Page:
The most successful product managers think of themselves as finders of pain, not finders of products.
In my experience launching ProductPlan and prior products, I’ve learned that talking early with potential customers to identify pain can lead you to create better, more innovative solutions. Although it may seem obvious, that’s not how many companies start—they often start by building a product and then later seek out problems for it to solve.
It’s this “product-first” thinking that is at the core of many product failures.
When the up-front pain-finding doesn’t happen, products miss the mark and can waste countless hours in development effort. Unfortunately, I’ve witnessed this first-hand.
My philosophy: Find the patterns of pain first, and you’ll be able to create better products.
Ultimately, what you’re seeking is a market with a consistent problem area. Then, you can obsess about that problem. Thoroughly validate it and confirm it’s a problem you can solve. Moreover, if you find that solving this pain is at the top of your customer’s priority list, you have a much better shot at creating a winning product.
Finding Pain through Customer Discovery
People buy products to reduce pain or create a gain. You can uncover this through customer discovery. Through customer discovery, you can learn what it would mean to a customer if you solved that problem.
Your goal is to uncover the value proposition of solving problems. A value proposition represents the value that the customer gets out of using your product. So a value proposition could mean:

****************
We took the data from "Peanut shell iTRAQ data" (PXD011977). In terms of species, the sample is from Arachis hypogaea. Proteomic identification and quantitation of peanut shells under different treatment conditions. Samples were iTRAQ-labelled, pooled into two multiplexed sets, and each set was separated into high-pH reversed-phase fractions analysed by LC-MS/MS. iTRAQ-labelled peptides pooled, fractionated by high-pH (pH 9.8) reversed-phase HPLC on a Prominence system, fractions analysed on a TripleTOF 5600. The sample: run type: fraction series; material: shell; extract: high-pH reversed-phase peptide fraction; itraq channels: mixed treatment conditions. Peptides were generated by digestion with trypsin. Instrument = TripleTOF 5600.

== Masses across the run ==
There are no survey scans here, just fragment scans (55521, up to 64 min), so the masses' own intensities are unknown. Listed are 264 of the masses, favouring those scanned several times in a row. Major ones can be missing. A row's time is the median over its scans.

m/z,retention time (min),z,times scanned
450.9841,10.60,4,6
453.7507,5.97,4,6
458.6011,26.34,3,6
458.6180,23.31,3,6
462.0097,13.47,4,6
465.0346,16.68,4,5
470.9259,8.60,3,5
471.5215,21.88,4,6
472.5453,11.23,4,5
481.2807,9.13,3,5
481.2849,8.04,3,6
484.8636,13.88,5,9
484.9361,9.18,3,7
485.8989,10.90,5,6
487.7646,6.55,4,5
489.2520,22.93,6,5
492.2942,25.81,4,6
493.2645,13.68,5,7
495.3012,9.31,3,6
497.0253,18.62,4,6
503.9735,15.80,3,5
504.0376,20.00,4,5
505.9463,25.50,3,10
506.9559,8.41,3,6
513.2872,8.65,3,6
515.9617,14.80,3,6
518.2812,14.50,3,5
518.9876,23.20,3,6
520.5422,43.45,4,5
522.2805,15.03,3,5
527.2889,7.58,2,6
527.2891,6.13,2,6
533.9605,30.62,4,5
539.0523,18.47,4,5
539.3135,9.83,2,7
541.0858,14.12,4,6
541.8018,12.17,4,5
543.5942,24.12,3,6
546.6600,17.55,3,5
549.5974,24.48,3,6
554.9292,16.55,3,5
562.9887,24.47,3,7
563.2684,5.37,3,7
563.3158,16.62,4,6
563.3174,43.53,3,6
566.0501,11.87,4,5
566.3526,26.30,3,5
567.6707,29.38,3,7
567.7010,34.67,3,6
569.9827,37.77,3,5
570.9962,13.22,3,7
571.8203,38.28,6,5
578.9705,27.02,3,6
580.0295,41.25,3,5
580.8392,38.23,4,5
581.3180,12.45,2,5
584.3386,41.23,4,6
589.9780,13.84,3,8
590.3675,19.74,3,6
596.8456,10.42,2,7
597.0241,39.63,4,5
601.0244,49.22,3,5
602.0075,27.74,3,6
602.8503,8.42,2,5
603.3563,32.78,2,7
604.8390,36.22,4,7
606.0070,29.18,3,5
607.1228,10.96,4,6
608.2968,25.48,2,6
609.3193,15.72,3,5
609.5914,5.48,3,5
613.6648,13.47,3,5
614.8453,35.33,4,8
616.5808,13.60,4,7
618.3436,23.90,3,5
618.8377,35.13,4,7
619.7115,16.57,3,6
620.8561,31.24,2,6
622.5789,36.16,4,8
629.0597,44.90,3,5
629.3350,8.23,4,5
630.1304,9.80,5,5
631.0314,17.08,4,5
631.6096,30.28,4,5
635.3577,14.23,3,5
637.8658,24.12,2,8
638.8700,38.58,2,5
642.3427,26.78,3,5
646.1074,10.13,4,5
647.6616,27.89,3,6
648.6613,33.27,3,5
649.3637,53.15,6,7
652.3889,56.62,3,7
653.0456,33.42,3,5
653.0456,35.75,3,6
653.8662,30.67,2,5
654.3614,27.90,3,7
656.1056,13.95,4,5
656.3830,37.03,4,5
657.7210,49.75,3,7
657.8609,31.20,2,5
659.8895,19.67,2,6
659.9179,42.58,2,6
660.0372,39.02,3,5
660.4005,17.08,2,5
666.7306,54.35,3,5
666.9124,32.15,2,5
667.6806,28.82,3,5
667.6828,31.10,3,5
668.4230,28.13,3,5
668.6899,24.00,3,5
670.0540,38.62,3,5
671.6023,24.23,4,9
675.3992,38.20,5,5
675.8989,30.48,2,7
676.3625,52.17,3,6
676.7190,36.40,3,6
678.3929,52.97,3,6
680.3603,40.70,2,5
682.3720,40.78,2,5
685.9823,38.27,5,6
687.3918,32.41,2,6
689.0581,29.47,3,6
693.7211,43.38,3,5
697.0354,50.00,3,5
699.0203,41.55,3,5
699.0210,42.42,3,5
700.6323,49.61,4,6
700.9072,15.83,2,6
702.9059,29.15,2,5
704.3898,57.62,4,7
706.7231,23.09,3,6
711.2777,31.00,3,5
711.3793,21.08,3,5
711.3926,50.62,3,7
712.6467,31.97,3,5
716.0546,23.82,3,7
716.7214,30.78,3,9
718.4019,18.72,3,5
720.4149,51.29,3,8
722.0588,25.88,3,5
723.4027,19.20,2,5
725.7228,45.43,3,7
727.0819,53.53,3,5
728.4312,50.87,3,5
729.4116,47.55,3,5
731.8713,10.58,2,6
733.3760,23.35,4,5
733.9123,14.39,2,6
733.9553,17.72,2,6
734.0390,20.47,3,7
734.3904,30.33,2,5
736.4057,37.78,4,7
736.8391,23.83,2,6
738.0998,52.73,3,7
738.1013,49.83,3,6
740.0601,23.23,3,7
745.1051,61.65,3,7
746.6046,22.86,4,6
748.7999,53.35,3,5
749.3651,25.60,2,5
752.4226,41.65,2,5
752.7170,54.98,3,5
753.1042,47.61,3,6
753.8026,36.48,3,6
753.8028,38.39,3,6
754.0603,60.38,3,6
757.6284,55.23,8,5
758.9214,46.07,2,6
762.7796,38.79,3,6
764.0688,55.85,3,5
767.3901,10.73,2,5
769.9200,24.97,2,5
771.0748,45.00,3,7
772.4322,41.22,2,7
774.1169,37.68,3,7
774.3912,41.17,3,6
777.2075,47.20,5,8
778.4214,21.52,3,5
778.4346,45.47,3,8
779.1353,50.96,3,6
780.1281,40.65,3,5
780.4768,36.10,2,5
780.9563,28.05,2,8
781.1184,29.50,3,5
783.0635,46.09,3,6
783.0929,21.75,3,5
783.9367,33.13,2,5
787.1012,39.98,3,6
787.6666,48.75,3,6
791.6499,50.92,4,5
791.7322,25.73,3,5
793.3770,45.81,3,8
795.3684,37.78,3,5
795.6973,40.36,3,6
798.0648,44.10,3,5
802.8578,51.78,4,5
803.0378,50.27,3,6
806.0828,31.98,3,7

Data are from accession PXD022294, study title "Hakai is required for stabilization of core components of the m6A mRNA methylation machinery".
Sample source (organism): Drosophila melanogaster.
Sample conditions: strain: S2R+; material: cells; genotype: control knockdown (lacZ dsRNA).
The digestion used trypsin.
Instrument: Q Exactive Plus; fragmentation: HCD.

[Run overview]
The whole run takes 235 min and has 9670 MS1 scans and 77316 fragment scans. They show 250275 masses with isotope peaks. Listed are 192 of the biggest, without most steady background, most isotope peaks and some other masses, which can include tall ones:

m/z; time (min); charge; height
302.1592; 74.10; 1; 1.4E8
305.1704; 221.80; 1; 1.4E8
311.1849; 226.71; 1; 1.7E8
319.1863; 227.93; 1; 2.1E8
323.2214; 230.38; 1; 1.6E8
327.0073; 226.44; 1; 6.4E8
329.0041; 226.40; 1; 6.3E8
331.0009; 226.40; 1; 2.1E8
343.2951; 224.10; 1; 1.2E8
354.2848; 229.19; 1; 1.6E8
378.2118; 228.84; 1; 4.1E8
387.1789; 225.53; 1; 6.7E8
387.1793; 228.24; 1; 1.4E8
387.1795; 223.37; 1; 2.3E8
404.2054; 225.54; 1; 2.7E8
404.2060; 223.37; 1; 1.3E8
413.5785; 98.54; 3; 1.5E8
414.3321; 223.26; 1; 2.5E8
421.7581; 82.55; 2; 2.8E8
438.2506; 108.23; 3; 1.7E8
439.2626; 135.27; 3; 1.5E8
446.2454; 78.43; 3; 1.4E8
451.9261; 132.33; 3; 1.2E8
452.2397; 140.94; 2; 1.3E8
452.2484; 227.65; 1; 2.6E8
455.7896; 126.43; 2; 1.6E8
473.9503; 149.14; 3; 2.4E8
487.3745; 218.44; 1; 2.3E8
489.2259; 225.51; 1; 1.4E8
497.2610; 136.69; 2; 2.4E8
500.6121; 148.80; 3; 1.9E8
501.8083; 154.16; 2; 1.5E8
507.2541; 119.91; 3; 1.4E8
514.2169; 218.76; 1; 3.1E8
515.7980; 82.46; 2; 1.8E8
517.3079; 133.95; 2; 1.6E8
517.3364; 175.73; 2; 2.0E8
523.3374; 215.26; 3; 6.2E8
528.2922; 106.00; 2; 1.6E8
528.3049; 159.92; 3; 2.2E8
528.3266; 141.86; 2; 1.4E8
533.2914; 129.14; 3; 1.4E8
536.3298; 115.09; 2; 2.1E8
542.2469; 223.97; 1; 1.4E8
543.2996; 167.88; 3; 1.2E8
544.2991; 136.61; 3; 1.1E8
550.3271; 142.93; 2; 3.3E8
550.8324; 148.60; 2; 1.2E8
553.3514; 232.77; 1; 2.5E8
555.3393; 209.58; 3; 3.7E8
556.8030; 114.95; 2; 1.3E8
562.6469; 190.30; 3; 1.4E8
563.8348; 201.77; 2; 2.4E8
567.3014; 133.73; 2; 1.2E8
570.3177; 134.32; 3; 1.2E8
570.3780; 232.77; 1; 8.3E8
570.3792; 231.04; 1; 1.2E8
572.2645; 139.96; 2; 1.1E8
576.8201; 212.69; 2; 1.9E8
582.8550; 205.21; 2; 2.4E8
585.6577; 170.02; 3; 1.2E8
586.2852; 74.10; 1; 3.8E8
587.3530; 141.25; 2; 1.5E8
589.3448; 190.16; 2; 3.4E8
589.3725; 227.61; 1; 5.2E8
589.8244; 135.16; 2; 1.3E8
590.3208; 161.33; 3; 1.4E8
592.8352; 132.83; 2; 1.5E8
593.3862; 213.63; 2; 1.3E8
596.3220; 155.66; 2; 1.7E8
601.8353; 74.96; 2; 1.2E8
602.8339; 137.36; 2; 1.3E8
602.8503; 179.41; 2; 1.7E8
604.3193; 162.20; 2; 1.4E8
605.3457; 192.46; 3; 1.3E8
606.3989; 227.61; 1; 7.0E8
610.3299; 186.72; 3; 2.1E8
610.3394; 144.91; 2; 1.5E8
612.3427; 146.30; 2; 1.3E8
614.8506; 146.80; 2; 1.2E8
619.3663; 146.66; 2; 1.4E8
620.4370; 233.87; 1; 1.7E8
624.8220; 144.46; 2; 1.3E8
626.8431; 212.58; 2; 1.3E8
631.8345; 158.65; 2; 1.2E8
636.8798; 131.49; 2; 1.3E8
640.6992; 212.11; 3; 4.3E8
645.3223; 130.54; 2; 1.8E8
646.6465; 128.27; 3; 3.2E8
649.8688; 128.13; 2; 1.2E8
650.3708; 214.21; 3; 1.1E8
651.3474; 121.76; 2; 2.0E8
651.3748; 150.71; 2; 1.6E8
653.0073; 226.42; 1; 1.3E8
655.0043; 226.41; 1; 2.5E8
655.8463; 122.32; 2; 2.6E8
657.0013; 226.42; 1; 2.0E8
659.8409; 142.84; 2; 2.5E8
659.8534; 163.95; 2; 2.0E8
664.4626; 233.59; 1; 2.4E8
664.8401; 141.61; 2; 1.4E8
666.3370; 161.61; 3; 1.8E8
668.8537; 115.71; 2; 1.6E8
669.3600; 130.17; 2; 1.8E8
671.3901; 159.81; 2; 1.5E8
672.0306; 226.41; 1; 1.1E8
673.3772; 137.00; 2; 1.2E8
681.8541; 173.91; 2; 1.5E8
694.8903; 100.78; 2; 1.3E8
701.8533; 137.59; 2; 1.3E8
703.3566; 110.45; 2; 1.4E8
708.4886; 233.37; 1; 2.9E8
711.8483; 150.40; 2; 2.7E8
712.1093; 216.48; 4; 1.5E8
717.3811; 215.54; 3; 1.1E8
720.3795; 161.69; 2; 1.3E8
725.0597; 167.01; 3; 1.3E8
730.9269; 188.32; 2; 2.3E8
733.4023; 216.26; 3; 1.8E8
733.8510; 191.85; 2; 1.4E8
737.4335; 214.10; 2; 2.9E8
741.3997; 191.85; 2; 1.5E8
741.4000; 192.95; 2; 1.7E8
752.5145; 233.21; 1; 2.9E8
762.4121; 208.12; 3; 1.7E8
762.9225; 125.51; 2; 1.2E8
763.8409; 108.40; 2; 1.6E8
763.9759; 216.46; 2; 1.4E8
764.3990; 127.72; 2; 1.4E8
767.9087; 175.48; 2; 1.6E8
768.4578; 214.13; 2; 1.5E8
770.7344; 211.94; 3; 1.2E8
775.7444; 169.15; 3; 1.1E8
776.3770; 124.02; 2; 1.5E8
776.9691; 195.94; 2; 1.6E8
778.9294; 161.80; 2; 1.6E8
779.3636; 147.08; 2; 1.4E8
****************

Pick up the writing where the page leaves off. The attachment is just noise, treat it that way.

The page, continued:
- Saving money.
- Saving time.
- Making money.
- Lifestyle benefits or professional benefits such as looking good in front of your boss.
I believe a “product” is more than the product itself; it includes the pricing, services, the way it’s sold, and so much more. With this broad definition, you have much more room to discover frustrations that customers are facing with their current solutions or the way they’re solving problems today.
My recommendation: start by speaking with at least ten prospective customers. Even at low numbers, these interviews will give you incredible insight, especially if you start hearing a consistent pattern of pain.
Ask the Right Questions
One of the techniques that I recommend is asking open-ended questions. Open-ended questions allow people to include more information in their answers, including how they feel, which will lead you to ask questions you hadn’t considered.
“Why?” is by far the most powerful question you can ask, so ask it often. Rarely accept a customer’s initial response. By asking “why?” as a follow-up question, you can extract an enlightening answer and get to the crux of an issue.
Once you find a problem to solve, it’s essential to understand how high on the priority list this falls for your prospects. An even more basic issue to understand is whether the customer is aware that they have a problem. If you need to educate customers that they have a problem in the first place, that’s a sign it could be tough to create awareness and acquire customers in the future. And if they are aware they have a problem, is the problem big enough, pervasive enough, and painful enough that someone would be willing to pay you to solve it? Do they even have the budget and the decision-making authority to purchase?
If you’re solving problems that people don’t care about solving, or worse, they’re not willing to pay, then you don’t have a business model that’s going to work for your product.